Wednesday, July 09, 2008

How to Explain Fibromyalgia to Your Friends & Family

What I now reckon was my first huge fibro flare up hit me while a post graduate student at Durham University on a university scholarship because of glowing undergraduate performance, diagnosed as depression - I actually went to my GP and said I thought I was depressed following a strange condition where the bottom of my legs and ankles where swollen red and itchy, doc diagnosed a virus and it was downhill all the way from there such that just trying to walk to the library was like wading through treacle, my concentration, analytical ability and previously red hot memory became just that, a memory. Eighteen years on I am unable to work and have to always pace myself to try to avoid flare ups, but the strangest events or conditions can bring one on.....have to log off now as my neck is spasming and telling me "enough!"

MedHeadlines » Explaining Fibromyalgia to Your Friends & Family: Explaining Fibromyalgia to Your Friends & Family "When a lot of people see a bizarre collection of fluctuating symptoms that don't show up in medical tests, they decide fibromyalgia must be a psychological problem. A host of scientific evidence, however, proves that it's a very real physical condition."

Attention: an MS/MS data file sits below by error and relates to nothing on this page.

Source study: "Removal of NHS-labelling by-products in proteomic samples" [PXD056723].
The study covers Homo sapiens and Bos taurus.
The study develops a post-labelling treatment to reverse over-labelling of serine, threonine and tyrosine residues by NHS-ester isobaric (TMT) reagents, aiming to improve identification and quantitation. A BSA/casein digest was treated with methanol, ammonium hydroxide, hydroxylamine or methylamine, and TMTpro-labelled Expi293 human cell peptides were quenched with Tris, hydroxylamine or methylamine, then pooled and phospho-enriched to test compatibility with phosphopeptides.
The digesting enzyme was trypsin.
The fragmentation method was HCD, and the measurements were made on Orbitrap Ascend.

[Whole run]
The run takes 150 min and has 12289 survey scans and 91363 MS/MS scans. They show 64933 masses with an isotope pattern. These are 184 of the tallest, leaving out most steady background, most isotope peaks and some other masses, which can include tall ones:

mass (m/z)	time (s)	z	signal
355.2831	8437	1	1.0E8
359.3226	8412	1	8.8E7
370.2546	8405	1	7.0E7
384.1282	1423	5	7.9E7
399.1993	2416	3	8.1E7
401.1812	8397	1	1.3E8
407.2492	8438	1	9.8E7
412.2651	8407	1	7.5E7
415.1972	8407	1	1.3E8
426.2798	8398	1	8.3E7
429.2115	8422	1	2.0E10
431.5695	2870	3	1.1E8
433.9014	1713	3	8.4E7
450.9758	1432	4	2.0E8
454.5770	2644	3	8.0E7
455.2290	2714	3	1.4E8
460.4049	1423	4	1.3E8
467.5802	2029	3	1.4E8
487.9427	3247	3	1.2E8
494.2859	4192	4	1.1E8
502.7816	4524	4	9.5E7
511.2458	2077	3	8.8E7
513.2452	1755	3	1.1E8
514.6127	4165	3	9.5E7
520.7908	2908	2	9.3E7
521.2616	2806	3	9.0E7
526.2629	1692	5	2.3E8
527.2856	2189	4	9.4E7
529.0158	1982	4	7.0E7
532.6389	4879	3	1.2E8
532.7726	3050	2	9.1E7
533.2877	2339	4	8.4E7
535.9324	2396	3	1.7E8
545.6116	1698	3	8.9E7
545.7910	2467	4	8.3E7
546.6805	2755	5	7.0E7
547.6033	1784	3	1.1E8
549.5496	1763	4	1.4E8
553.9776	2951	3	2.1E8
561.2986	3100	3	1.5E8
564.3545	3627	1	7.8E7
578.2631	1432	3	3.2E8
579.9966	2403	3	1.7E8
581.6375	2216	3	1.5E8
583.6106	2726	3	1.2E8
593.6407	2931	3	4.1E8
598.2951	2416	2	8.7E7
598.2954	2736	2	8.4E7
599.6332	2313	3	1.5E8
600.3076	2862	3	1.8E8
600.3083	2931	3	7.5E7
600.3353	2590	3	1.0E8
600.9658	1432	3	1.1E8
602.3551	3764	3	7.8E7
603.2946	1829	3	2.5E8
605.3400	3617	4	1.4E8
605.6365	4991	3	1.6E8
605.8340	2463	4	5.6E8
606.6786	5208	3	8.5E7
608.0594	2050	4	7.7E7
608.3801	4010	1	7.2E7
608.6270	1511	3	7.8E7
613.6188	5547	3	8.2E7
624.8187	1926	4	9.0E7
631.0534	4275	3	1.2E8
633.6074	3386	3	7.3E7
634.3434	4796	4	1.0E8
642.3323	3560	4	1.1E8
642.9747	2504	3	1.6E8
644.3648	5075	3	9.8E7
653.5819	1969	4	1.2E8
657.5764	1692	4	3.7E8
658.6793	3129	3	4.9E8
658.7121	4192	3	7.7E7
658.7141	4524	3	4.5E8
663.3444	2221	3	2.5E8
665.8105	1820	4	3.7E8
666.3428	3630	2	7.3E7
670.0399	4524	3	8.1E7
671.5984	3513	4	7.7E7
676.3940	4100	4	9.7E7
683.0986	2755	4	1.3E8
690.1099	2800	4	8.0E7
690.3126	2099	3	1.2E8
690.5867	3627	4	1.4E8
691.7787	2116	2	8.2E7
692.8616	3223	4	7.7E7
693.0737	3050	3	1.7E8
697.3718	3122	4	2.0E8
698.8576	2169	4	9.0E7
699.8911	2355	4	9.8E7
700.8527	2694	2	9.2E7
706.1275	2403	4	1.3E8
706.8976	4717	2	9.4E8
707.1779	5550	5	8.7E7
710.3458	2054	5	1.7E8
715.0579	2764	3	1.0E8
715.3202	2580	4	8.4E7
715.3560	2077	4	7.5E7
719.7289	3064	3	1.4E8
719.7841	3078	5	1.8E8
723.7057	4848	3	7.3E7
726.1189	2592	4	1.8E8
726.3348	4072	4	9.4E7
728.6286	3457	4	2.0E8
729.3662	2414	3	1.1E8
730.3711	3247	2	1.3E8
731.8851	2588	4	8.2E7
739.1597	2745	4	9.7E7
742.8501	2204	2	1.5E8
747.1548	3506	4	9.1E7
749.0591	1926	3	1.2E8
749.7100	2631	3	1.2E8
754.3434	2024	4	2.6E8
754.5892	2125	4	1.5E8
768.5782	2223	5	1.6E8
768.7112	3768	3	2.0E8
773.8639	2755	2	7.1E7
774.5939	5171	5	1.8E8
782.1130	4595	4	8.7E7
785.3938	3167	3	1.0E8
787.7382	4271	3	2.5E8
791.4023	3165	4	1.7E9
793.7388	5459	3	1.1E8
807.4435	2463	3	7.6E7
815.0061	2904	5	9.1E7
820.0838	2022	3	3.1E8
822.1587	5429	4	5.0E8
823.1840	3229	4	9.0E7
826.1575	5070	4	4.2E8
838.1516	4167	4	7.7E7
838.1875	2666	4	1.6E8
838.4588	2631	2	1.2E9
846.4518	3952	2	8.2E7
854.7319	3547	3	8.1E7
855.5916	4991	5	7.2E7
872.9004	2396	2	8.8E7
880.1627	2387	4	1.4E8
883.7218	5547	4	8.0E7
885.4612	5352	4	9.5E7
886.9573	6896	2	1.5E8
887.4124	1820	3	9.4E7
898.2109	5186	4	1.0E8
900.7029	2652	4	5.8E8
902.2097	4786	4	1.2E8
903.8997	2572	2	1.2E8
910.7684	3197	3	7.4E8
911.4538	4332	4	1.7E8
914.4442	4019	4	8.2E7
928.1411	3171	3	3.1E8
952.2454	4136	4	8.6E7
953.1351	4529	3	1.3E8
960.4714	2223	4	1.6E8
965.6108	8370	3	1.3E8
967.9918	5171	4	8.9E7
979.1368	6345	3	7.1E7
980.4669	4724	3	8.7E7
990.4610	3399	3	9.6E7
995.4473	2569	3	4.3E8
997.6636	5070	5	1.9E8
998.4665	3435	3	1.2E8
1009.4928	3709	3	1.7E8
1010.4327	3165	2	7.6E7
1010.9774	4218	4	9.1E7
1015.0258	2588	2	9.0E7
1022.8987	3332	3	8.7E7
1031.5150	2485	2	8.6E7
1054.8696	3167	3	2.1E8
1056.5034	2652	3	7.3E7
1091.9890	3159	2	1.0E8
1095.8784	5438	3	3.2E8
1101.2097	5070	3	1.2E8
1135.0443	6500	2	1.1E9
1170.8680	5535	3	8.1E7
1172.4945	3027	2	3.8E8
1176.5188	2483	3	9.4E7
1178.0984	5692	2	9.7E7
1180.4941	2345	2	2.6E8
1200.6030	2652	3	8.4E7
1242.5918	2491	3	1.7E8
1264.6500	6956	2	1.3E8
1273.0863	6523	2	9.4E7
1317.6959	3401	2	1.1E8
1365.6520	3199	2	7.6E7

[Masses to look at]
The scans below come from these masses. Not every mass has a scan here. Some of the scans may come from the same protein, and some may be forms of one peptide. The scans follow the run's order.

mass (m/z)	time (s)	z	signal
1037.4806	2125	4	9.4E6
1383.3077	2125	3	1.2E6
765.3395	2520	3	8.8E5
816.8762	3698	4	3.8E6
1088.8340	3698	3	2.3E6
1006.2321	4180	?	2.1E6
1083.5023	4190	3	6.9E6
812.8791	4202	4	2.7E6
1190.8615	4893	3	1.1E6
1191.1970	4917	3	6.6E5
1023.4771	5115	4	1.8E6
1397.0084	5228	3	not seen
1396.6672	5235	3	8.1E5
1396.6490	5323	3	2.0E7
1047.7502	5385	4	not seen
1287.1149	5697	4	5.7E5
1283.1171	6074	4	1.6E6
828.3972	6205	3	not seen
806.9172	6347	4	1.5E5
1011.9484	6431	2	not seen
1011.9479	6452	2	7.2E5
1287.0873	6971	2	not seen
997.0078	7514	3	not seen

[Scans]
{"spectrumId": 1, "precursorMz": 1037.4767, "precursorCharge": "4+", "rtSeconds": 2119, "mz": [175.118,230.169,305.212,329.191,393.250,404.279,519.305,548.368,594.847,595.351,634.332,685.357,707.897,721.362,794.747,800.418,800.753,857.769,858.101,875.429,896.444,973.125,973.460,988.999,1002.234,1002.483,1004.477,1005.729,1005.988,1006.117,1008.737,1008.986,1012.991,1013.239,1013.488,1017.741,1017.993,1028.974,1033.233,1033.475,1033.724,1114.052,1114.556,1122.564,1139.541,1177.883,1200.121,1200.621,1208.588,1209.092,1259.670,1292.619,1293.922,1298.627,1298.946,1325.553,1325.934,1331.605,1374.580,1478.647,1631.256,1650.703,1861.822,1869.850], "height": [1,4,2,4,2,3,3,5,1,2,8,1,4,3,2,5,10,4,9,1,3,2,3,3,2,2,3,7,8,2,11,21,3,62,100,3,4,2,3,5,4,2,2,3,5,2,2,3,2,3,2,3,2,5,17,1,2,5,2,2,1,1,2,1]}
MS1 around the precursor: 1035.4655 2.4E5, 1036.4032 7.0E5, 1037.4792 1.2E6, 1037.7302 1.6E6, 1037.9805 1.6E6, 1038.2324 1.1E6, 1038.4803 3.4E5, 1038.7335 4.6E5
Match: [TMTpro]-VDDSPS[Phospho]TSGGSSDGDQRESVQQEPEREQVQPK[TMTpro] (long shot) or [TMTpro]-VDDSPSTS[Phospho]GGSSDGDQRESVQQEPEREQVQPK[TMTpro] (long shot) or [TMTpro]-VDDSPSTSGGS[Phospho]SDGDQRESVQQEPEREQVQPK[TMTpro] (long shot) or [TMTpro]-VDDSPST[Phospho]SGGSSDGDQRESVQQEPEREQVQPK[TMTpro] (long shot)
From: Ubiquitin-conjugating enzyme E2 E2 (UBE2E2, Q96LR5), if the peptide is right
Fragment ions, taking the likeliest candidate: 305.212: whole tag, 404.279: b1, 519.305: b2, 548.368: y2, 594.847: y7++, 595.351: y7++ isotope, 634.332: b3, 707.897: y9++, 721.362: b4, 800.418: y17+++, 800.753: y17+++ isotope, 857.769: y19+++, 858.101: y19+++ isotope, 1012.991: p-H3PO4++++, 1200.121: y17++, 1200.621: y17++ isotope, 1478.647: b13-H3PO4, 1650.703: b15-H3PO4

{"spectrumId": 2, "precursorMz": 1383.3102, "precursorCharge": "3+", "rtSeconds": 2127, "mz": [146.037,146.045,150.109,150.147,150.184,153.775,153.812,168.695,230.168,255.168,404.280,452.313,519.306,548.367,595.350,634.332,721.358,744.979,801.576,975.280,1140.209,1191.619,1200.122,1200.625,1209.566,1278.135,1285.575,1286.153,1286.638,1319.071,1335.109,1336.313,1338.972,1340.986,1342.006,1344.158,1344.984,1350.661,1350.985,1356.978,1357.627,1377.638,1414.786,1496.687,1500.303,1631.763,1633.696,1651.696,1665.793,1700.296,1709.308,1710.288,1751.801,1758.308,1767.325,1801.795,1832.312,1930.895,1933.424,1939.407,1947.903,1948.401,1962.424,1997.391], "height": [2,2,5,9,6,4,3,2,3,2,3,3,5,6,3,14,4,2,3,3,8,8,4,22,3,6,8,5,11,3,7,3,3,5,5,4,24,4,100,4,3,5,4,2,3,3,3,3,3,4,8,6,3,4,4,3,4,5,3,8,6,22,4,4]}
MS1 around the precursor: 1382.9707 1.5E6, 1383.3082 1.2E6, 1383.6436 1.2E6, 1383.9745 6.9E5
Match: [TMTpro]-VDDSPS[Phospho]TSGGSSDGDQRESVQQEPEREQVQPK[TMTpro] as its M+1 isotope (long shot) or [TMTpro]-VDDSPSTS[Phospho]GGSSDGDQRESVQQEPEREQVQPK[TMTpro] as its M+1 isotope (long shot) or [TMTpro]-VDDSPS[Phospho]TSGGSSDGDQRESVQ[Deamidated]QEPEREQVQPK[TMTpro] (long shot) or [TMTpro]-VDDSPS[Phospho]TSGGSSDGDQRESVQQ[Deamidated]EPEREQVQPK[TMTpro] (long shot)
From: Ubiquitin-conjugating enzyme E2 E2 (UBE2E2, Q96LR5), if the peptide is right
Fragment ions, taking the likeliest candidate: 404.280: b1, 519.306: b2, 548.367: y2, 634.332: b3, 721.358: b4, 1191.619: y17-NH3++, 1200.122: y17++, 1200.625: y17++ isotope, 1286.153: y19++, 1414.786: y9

Oh boy do I know what this is like! I may look well at times but an in pain and unable to think or speak clearly...

"Research shows conclusively that fibromyalgia involves abnormal levels of multiple hormones and other substances. Because those things all go up and down, sometimes one or more are in the normal zone and other times they're not. The more things that are out of the zone, the worse they'll feel...

Understanding the Fatigue of Fibromyalgia
Think of a time when you were not just tired, but really exhausted. Maybe you were up all night studying for a test. Maybe you were up multiple times to feed a baby or take care of a sick child. Maybe it was the flu or strep throat.

Imagine being exhausted like that all day while you're trying to work, take care of kids, clean the house, cook dinner, etc. For most people, one or two good night's sleep would take that feeling away.

With fibromyalgia, though, comes sleep disorders that make a good night's sleep a rarity"

The sleep deprivation is the cream on the top of this awful illness

Fibromyalgia In a Nutshell

"Fibromyalgia can take someone who is educated, ambitious, hardworking and tireless, and rob them of their ability to work, clean house, exercise, think clearly and ever feel awake or healthy.

It's NOT psychological "burn out" or depression.
It's NOT laziness.
It's NOT whining or malingering.
It IS the result of widespread dysfunction in the body and the brain that's hard to understand, difficult to treat, and, so far, impossible to cure.
The hardest thing for patients, however, is having to live with it. Having the support and understanding of people in their lives can make it a lot easier."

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